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Comment: Re:Indeed, Scientific Zealotry Hurts the Cause ... (Score 1) 1766

by kwietman (#23160384) Attached to: Ben Stein's 'Expelled' - Evolution, Academia and Conformity
"Any time someone tells you about something that happened in the past, you have to either BELIEVE that or not." You keep using that word. I do not think it means what you think it means. When I use the word "believe," it's a concession to the evidence, which is strong enough to convince me. I try not to use it too much. I believe that the laws of physics were the same millions (and billions) of years ago because all the observable evidence of the universe points to the laws of physics being static, up until a few picoseconds after the initial event (beyond that, without data, I don't speculate. You may place any creators you wish within that box, but be prepared to be questioned about evidence). When someone says that they believe in ID, it (generally) means that they believe it in spite of the strong evidence suggesting that natural selection occurs, or believe it due to an erroneous or incomplete knowledge of the processes involved. Behe's irreducible complexity has already been discredited, for instance, yet the argument is commonly used to support the idea of ID as a scientific theory. The statement that all evidence from the past must be believed because it cannot be demonstrated is argumentative twaddle. Do you, then, believe that photographs, film, etc. are not really recordings of the past? How about physical measurements of blue shift, or argon-potassium dating? Do you believe that recorded evidence that says that experiments done to determine gravitation, velocity, etc. will end with different results than those previously recorded? I do not succumb to belief, I acknowledge evidence. When and if there is positive, reproducable, experimental evidence of ID, I will acknowledge it as well. Be well.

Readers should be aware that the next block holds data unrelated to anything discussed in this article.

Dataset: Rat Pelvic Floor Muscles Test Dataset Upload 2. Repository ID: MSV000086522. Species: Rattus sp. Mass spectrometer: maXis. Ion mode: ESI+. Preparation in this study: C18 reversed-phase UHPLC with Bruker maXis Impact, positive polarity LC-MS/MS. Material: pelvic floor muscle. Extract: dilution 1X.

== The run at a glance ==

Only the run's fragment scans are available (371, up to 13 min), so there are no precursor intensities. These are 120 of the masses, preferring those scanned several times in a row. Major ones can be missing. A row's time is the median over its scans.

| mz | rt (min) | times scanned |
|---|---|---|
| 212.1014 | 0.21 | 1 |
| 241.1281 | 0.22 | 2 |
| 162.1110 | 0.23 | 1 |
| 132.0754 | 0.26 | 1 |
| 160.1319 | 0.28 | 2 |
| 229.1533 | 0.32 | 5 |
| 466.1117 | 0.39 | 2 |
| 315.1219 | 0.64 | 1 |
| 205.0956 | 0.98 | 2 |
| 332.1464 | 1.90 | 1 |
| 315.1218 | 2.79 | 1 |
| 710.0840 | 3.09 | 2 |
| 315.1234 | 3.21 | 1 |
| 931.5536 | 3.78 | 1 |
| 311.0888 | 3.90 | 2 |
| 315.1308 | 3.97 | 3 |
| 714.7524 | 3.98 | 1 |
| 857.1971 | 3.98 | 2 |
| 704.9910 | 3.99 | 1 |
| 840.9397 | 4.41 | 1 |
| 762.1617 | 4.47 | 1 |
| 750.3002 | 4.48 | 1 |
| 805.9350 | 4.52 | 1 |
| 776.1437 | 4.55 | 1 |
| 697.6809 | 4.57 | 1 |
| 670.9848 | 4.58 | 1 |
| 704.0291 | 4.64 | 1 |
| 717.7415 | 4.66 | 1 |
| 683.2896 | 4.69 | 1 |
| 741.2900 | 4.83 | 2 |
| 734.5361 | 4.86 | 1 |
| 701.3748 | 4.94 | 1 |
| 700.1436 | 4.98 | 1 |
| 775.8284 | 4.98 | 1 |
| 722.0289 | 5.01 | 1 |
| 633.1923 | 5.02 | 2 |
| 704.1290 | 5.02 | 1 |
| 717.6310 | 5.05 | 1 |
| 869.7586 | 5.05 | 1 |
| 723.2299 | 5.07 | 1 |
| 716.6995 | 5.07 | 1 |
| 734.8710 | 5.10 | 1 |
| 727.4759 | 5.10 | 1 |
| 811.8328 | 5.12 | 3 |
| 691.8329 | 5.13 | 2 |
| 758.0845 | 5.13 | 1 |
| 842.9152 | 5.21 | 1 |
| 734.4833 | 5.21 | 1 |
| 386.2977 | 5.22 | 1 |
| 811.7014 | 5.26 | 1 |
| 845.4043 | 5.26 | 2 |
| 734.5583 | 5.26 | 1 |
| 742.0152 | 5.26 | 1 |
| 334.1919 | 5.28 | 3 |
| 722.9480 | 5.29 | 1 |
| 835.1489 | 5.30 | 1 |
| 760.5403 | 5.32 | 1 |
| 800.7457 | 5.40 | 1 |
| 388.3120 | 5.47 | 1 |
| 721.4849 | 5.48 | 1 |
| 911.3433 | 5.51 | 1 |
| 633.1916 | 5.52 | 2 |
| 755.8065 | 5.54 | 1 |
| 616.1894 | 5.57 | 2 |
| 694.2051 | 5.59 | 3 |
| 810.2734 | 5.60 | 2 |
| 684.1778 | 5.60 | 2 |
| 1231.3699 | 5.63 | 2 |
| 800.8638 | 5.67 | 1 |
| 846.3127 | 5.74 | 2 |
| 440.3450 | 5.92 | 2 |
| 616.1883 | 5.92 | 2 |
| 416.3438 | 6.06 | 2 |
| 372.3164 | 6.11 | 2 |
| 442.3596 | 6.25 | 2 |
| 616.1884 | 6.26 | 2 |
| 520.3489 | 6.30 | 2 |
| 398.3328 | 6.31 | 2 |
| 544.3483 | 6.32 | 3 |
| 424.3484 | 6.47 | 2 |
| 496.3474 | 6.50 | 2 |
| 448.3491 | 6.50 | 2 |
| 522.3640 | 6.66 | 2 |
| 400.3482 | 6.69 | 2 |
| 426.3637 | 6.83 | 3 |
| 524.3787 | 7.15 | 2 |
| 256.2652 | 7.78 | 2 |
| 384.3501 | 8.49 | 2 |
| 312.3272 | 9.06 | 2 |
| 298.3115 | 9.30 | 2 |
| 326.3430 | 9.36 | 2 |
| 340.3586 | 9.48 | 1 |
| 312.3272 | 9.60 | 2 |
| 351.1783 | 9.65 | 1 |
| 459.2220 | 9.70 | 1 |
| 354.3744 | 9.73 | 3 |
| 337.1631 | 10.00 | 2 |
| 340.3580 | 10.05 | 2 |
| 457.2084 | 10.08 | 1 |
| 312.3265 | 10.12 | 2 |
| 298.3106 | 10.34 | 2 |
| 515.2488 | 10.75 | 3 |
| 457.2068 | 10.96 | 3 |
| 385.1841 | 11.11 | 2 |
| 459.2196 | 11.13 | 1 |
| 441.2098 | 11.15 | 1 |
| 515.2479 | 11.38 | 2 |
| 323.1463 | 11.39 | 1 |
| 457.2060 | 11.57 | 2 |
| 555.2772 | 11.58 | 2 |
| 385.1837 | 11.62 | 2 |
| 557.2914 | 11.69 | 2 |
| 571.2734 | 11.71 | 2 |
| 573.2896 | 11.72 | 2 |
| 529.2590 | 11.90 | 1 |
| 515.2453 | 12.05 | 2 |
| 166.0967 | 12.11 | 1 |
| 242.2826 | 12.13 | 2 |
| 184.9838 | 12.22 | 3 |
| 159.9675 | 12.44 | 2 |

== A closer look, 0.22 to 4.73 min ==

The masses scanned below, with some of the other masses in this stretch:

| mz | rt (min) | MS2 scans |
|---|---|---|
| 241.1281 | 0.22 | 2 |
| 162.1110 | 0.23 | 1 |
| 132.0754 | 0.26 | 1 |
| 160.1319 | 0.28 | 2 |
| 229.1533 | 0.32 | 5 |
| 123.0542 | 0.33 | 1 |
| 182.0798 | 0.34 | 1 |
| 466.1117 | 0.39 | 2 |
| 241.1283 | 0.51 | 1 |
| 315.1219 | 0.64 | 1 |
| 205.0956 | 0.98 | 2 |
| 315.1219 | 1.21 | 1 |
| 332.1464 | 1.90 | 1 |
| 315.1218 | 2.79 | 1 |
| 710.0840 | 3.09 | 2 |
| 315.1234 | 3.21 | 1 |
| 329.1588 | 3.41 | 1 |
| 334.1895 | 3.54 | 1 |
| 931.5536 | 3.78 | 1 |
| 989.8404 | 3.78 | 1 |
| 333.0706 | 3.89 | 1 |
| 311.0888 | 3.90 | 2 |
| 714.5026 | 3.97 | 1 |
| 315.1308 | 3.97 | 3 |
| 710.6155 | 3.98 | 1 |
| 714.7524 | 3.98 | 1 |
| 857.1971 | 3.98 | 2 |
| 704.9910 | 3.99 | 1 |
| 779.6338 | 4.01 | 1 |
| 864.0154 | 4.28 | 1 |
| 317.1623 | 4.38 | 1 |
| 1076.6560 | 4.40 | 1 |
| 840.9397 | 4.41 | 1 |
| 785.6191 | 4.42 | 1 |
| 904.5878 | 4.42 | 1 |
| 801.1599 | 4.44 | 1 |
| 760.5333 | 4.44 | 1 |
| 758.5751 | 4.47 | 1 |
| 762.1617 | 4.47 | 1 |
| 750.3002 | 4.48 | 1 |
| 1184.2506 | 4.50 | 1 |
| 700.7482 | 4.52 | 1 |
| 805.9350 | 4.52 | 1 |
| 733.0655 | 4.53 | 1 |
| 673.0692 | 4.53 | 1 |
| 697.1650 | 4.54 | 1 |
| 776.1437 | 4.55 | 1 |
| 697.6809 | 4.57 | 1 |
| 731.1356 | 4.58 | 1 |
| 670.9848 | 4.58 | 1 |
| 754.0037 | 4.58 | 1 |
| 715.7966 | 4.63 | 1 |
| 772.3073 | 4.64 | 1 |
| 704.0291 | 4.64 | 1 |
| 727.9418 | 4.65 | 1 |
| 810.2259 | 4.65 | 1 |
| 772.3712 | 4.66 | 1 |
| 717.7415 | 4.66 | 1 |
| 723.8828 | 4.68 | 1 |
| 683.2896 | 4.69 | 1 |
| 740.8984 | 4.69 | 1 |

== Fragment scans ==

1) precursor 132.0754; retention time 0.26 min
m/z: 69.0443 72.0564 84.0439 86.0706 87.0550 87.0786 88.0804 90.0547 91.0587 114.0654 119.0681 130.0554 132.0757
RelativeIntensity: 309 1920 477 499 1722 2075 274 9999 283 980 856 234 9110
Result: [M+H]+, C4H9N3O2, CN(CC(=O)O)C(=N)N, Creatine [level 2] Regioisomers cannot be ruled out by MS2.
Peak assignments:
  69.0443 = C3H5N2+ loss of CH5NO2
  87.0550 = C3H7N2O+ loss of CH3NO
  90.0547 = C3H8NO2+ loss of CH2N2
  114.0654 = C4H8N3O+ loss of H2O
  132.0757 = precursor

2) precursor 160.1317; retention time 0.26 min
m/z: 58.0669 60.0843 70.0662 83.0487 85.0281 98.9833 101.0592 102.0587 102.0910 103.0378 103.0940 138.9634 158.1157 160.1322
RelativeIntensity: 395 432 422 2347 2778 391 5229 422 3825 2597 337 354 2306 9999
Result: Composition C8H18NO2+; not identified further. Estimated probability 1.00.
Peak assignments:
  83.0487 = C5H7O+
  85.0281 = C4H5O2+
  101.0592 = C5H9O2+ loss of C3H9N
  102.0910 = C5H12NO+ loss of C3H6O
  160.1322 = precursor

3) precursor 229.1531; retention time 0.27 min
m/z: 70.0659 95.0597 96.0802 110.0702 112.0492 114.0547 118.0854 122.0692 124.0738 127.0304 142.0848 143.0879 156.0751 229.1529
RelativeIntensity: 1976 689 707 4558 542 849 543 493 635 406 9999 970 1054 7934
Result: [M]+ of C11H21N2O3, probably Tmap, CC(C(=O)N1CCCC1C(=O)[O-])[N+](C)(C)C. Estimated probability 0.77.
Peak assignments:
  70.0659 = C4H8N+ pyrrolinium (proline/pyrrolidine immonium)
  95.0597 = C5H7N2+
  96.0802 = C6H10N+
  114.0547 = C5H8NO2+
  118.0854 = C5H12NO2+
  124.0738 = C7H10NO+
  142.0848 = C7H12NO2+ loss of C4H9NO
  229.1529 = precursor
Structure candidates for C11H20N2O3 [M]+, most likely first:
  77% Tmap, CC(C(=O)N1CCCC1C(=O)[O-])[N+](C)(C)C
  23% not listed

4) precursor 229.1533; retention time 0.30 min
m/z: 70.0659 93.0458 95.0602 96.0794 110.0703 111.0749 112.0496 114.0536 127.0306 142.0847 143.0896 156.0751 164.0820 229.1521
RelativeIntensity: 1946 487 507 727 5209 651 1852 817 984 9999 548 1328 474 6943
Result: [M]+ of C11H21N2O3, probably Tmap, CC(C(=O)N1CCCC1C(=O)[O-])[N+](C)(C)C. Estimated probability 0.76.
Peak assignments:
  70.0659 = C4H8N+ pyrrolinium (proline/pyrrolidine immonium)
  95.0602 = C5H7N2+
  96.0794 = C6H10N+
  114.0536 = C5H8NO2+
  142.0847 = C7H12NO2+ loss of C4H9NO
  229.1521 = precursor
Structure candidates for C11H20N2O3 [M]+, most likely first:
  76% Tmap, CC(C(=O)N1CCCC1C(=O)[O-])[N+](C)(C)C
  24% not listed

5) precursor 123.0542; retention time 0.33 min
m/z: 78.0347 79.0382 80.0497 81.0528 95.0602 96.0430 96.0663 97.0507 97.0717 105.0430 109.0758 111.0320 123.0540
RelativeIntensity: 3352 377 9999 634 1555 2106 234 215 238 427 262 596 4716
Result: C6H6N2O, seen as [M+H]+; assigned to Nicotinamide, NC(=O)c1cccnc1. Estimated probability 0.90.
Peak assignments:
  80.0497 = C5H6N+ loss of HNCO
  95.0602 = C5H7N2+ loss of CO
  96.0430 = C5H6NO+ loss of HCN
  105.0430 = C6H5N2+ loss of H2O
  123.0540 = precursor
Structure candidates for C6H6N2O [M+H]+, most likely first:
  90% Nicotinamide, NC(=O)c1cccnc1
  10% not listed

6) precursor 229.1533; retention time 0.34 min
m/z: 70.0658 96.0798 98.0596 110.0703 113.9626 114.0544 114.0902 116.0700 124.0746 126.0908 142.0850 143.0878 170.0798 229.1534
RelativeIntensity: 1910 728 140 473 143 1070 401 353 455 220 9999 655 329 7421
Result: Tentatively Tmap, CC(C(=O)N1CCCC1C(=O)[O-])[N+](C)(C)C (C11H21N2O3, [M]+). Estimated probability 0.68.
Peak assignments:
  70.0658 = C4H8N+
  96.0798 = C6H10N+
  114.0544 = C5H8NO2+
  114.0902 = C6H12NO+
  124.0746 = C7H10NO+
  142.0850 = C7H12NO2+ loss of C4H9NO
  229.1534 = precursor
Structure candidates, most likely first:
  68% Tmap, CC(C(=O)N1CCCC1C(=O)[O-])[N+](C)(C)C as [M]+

+ - CA SoS: Electronic Voting Inherently Insecure

Submitted by kwietman
kwietman (795554) writes "Echoing the concerns of privacy and security experts across the nation, California's Secretary of State Debra Bowen has reported that electronic voting, which is common in California, is rife with security concerns. The report ( ), conducted by computer scientists at the University of California, evaluates Diebold and other companies in terms of security, accuracy and verifiability. According to a story on Newsweek's web site ( k/), Bowen says, "Things were worse than I thought. There were far too many ways that people with ill intentions could compromise the voting systems without detection." Bowen took the radical step of decertifying voting machines, allowing some to be used only with "hardening" of security. Manufacturers of voting machines, of course, are claiming that the tests do not reflect "real-world conditions." Will this study spark similar looks at electronic voting in other states, as election officials become more enamored of technology?"

Take your work seriously but never take yourself seriously; and do not take what happens either to yourself or your work seriously. -- Booth Tarkington